The Contrasting Leadership Roles of Ezra and Nehemiah


The book of Ezra-Nehemiah (viewed by Jewish tradition as a single book, to be called EN) chronicles some of the final episodes of the biblical era. The Return to Zion and the rebuilding of the Temple lie at the heart of the first period in EN (538–516 b.c.e.). Zerubbabel, the political leader, and Jeshua, the High Priest, lead the community in tandem. These men are generally mentioned together, and they both work closely with the people.


In contrast, the two great leaders of EN’s second period (458–432 b.c.e.)—Ezra, the priest-sage; and Nehemiah, the political leader—model distinct leadership typologies in their attempts to guide their community to a more committed religious life.


EN introduces Ezra with an extended pedigree tracing all the way back to Aaron the Priest (Ezra 7:1–5). Ezra emigrates from Babylonia to Israel in 458 b.c.e., bearing a document from King Artaxerxes of Persia according him virtually unlimited halakhic authority over the people (Ezra 7:11–26). Given this remarkable introduction, one may expect Ezra to dominate the narrative and exert power over the people, both as a priest and as a sage. Yet, the opposite proves to be the case.


The first half of Ezra 8 lists those who returned to Israel along with Ezra. Ezra involves others and gives them credit for their participation. At the conclusion of the roster, Ezra invites others to help bring Levites to Israel (Ezra 8:15–20). A certain Levite named Sherebiah is a particular success story for Ezra. He remains prominent throughout EN after having been empowered by Ezra (see Ezra 8:18, 24; Neh. 8:7; 9:4–5; 10:13; 12:8, 24). Ezra similarly appoints twelve other priests—though he is one himself—to care for the Temple treasures (Ezra 8:24–30). Despite the immense power and authority granted to him by King Artaxerxes, Ezra involves others and is surrounded by name lists. These features of Ezra’s leadership set the tone for his transferring most of his authority to the people.


Ezra’s reaction to the scourge of intermarriage follows the same pattern. Upon learning of the problem, Ezra pulls his hair in grief and prays on behalf of his people. Members of the community spontaneously join him:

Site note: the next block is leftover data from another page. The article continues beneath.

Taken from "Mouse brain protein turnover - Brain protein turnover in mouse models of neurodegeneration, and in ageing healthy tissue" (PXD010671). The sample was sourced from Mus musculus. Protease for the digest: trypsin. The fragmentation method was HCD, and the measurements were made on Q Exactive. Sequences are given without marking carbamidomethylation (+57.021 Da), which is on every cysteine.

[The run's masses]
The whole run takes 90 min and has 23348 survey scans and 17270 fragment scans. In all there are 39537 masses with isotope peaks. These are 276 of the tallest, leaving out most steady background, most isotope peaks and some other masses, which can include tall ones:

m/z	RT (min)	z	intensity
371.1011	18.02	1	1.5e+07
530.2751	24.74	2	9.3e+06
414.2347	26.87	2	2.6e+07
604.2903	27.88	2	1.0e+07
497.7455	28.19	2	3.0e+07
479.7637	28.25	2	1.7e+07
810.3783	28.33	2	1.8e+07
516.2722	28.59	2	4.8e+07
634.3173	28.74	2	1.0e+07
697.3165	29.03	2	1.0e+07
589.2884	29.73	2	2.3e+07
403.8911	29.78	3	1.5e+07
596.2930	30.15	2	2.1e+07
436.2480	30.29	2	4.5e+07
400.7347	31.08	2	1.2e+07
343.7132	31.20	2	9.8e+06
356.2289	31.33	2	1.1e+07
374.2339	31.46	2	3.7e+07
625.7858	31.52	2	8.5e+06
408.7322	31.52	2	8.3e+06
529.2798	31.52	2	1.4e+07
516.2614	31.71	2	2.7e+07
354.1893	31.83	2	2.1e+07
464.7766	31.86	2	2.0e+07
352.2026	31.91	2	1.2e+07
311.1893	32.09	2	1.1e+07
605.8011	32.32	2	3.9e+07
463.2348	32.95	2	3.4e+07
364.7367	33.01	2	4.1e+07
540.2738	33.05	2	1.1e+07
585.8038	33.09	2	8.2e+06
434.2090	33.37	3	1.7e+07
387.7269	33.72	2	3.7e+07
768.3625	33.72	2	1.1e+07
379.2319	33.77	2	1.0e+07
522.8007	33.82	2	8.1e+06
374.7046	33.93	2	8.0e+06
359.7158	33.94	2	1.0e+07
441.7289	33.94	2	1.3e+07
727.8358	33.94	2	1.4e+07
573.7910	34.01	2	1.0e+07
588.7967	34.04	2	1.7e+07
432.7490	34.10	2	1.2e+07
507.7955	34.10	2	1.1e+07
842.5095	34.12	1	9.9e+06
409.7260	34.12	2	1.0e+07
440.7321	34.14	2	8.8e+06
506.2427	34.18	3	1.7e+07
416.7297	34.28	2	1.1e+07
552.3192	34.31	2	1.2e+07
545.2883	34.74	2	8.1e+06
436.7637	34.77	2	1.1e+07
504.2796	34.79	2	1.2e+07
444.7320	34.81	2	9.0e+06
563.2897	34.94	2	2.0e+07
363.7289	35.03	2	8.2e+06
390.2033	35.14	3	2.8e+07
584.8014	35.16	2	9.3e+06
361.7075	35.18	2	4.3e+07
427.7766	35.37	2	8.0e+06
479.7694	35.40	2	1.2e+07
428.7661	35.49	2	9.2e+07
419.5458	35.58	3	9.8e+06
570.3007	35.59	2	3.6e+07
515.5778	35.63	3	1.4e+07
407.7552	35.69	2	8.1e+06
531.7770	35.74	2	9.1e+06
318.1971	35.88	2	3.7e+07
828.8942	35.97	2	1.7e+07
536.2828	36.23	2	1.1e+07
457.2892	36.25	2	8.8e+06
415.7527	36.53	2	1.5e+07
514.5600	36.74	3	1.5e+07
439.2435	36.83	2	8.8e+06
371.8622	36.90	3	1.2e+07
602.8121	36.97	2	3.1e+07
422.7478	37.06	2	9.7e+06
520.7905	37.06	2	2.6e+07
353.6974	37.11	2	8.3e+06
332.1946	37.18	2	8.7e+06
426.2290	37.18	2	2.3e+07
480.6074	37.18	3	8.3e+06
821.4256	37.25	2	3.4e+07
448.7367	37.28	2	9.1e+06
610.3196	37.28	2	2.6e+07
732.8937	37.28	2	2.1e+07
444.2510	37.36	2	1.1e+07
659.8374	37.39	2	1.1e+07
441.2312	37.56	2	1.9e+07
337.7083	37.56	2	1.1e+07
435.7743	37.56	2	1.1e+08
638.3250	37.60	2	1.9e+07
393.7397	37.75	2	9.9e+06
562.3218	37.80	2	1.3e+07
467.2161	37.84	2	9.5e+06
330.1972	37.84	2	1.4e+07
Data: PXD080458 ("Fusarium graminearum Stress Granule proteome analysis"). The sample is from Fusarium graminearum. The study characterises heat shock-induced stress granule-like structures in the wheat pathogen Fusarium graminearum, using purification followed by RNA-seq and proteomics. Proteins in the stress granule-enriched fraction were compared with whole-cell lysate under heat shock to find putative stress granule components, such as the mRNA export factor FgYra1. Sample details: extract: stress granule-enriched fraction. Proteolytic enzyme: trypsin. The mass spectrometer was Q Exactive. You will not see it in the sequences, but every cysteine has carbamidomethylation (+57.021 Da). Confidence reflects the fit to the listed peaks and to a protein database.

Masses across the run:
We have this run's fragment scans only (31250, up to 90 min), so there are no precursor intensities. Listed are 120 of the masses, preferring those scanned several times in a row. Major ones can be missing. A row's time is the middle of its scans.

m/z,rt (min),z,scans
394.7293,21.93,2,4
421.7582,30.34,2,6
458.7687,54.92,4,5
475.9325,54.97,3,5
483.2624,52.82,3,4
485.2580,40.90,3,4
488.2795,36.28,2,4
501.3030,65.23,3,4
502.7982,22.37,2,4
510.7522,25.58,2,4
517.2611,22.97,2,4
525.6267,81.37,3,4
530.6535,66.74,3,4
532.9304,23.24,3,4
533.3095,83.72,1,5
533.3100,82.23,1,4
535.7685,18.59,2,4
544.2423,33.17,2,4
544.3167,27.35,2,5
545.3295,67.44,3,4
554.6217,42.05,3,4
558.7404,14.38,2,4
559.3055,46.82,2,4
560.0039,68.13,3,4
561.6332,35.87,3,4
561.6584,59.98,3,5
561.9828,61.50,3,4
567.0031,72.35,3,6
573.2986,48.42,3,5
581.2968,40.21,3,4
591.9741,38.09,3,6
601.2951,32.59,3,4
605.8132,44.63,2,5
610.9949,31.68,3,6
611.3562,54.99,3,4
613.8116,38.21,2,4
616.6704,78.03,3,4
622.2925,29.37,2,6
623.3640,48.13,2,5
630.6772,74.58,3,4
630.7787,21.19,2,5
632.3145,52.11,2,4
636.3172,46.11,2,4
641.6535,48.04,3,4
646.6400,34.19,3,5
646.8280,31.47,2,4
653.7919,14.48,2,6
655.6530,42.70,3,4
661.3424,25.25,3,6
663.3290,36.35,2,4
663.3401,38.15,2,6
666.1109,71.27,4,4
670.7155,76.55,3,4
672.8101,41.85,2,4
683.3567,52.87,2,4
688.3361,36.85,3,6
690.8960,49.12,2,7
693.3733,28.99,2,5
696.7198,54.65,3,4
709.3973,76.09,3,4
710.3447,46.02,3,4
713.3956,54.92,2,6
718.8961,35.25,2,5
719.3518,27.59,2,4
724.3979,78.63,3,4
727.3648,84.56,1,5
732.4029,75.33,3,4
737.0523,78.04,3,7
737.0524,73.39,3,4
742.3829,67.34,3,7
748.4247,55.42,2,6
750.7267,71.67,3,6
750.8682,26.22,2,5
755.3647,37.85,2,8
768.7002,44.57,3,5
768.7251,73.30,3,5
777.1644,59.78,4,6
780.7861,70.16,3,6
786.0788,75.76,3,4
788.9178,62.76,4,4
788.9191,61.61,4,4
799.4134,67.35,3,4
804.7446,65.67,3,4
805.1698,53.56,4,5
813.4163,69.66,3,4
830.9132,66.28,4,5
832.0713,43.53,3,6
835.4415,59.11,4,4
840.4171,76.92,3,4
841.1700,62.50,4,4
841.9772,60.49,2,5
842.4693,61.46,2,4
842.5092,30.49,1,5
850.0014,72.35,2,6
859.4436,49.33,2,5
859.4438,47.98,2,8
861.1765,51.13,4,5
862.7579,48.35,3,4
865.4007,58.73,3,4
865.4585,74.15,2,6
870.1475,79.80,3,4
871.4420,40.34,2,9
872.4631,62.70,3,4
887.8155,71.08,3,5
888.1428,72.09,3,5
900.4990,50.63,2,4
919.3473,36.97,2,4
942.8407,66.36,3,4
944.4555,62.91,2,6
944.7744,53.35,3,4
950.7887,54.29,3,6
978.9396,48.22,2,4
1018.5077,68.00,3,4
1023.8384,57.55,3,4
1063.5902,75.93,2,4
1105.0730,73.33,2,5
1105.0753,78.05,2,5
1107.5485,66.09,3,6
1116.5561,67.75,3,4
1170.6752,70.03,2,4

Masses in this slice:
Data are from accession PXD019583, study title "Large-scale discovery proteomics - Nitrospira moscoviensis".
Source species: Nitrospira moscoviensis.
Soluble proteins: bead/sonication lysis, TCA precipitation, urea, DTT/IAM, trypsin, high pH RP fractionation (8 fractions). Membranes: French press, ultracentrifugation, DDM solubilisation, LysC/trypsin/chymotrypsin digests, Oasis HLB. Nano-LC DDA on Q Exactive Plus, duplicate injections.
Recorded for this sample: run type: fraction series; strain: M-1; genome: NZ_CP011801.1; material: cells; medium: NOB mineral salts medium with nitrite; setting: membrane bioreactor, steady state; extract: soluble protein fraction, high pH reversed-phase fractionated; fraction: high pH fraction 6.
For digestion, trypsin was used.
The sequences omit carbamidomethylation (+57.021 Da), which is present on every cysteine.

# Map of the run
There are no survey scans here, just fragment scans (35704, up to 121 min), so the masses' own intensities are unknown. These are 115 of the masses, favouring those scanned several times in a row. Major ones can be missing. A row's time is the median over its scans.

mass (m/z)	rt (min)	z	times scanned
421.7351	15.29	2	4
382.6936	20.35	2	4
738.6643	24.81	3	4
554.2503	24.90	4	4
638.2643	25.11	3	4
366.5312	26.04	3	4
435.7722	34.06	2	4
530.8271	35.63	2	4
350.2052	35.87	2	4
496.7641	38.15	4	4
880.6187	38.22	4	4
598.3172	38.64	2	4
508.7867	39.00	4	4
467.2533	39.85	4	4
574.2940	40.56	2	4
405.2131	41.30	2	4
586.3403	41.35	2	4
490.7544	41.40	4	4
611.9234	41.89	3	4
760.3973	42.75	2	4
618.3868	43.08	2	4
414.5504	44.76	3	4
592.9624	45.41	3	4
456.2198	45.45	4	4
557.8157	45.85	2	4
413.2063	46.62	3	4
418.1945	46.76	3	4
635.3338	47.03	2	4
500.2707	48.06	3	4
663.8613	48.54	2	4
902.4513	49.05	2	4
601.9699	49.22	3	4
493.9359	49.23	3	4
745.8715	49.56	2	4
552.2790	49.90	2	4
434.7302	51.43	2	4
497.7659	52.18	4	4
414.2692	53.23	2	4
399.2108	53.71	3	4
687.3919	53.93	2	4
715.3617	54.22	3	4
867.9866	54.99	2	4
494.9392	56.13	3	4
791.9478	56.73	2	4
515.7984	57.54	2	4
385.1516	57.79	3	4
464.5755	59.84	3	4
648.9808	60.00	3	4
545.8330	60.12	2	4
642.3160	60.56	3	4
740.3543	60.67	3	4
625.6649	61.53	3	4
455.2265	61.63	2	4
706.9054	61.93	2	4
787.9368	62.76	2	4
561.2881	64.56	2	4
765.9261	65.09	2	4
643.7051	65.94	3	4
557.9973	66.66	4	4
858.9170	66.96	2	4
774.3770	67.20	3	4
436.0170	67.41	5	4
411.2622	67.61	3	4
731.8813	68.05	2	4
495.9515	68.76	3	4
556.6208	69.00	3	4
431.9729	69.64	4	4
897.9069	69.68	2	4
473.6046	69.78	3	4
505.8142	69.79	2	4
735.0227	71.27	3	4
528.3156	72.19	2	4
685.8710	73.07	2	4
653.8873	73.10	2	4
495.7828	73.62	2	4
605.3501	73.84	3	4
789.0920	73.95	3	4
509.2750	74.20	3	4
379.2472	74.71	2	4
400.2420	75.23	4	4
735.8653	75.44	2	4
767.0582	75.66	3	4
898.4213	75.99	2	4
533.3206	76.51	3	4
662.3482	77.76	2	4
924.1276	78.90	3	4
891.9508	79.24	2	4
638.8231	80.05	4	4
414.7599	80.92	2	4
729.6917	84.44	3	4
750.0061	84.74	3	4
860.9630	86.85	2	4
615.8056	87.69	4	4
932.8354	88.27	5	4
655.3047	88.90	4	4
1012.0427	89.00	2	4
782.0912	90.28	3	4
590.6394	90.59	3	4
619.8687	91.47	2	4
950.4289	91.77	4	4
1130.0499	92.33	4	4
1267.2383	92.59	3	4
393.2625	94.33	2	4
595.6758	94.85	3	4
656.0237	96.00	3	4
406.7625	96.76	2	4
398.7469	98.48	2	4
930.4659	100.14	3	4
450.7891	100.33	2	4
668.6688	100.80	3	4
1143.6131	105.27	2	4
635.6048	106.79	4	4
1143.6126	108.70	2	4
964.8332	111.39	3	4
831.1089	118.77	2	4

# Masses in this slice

When I heard this, I rent my garment and robe, I tore hair out of my head and beard, and I sat desolate. Around me gathered all who were concerned over the words of the God of Israel because of the returning exiles’ trespass…. (Ezra 9:3–4. All biblical quotations are NJPS translations.)


While Ezra was praying and making confession…a very great crowd of Israelites gathered about him…the people were weeping bitterly. (Ezra 10:1)

After the completion of this prayer, the people propose and implement the solution, with Ezra simply endorsing their plan (Ezra 10:2–4).


According to Ralbag on Ezra 10:44, Ezra was a brilliant strategist. He realized that confrontational top-down rebuke would not be effective, and he therefore contrived an alternate plan to bring members of his community into the process. However, one could argue that Ezra believed in this model of leadership as the ideal. He was not an authoritarian leader. He wanted others to take active leadership and participatory roles. He also wanted to create a leadership that could perpetuate itself, rather than forcing the community to become entirely dependent on him. Ezra is an exemplar of the dictum attributed to the Men of the Great Assembly in the first Mishnah in Avot: Ve-ha’amidu talmidim harbeh— raise up many disciples.


Nehemiah also is a strong God-fearing leader, but he is characterized differently from Ezra. When Nehemiah comes from Babylonia to Israel in 445 b.c.e., no other names are listed with him. Nehemiah dominates the narrative and forcefully exerts his own power and authority.


When Ezra had come to Israel thirteen years earlier, he declined a military escort, since he wanted to sanctify God’s Name to the King of Persia:

I proclaimed a fast there by the Ahava River to afflict ourselves before our God to beseech Him for a smooth journey for us and for our children and for all our possessions; for I was ashamed to ask the king for soldiers and horsemen to protect us against any enemy on the way, since we had told the king, “The benevolent care of our God is for all who seek Him, while His fierce anger is against all who forsake Him.” So we fasted and besought our God for this, and He responded to our plea. (Ezra 8:21–23)

In contrast, Nehemiah accepted a military escort:

The king also sent army officers and cavalry with me. (Neh. 2:9)


            We have seen that Ezra pulled his hair in sorrow upon learning of the intermarriage in his community. In contrast, Nehemiah threatens and uses physical force against the people:

Also at that time, I saw that Jews had married Ashdodite, Ammonite, and Moabite women; a good number of their children spoke the language of Ashdod and the language of those various peoples, and did not know how to speak Judean. I censured them, cursed them, flogged them, tore out their hair, and adjured them by God, saying, “You shall not give your daughters in marriage to their sons, or take any of their daughters for your sons or yourselves. (Neh. 13:23–25)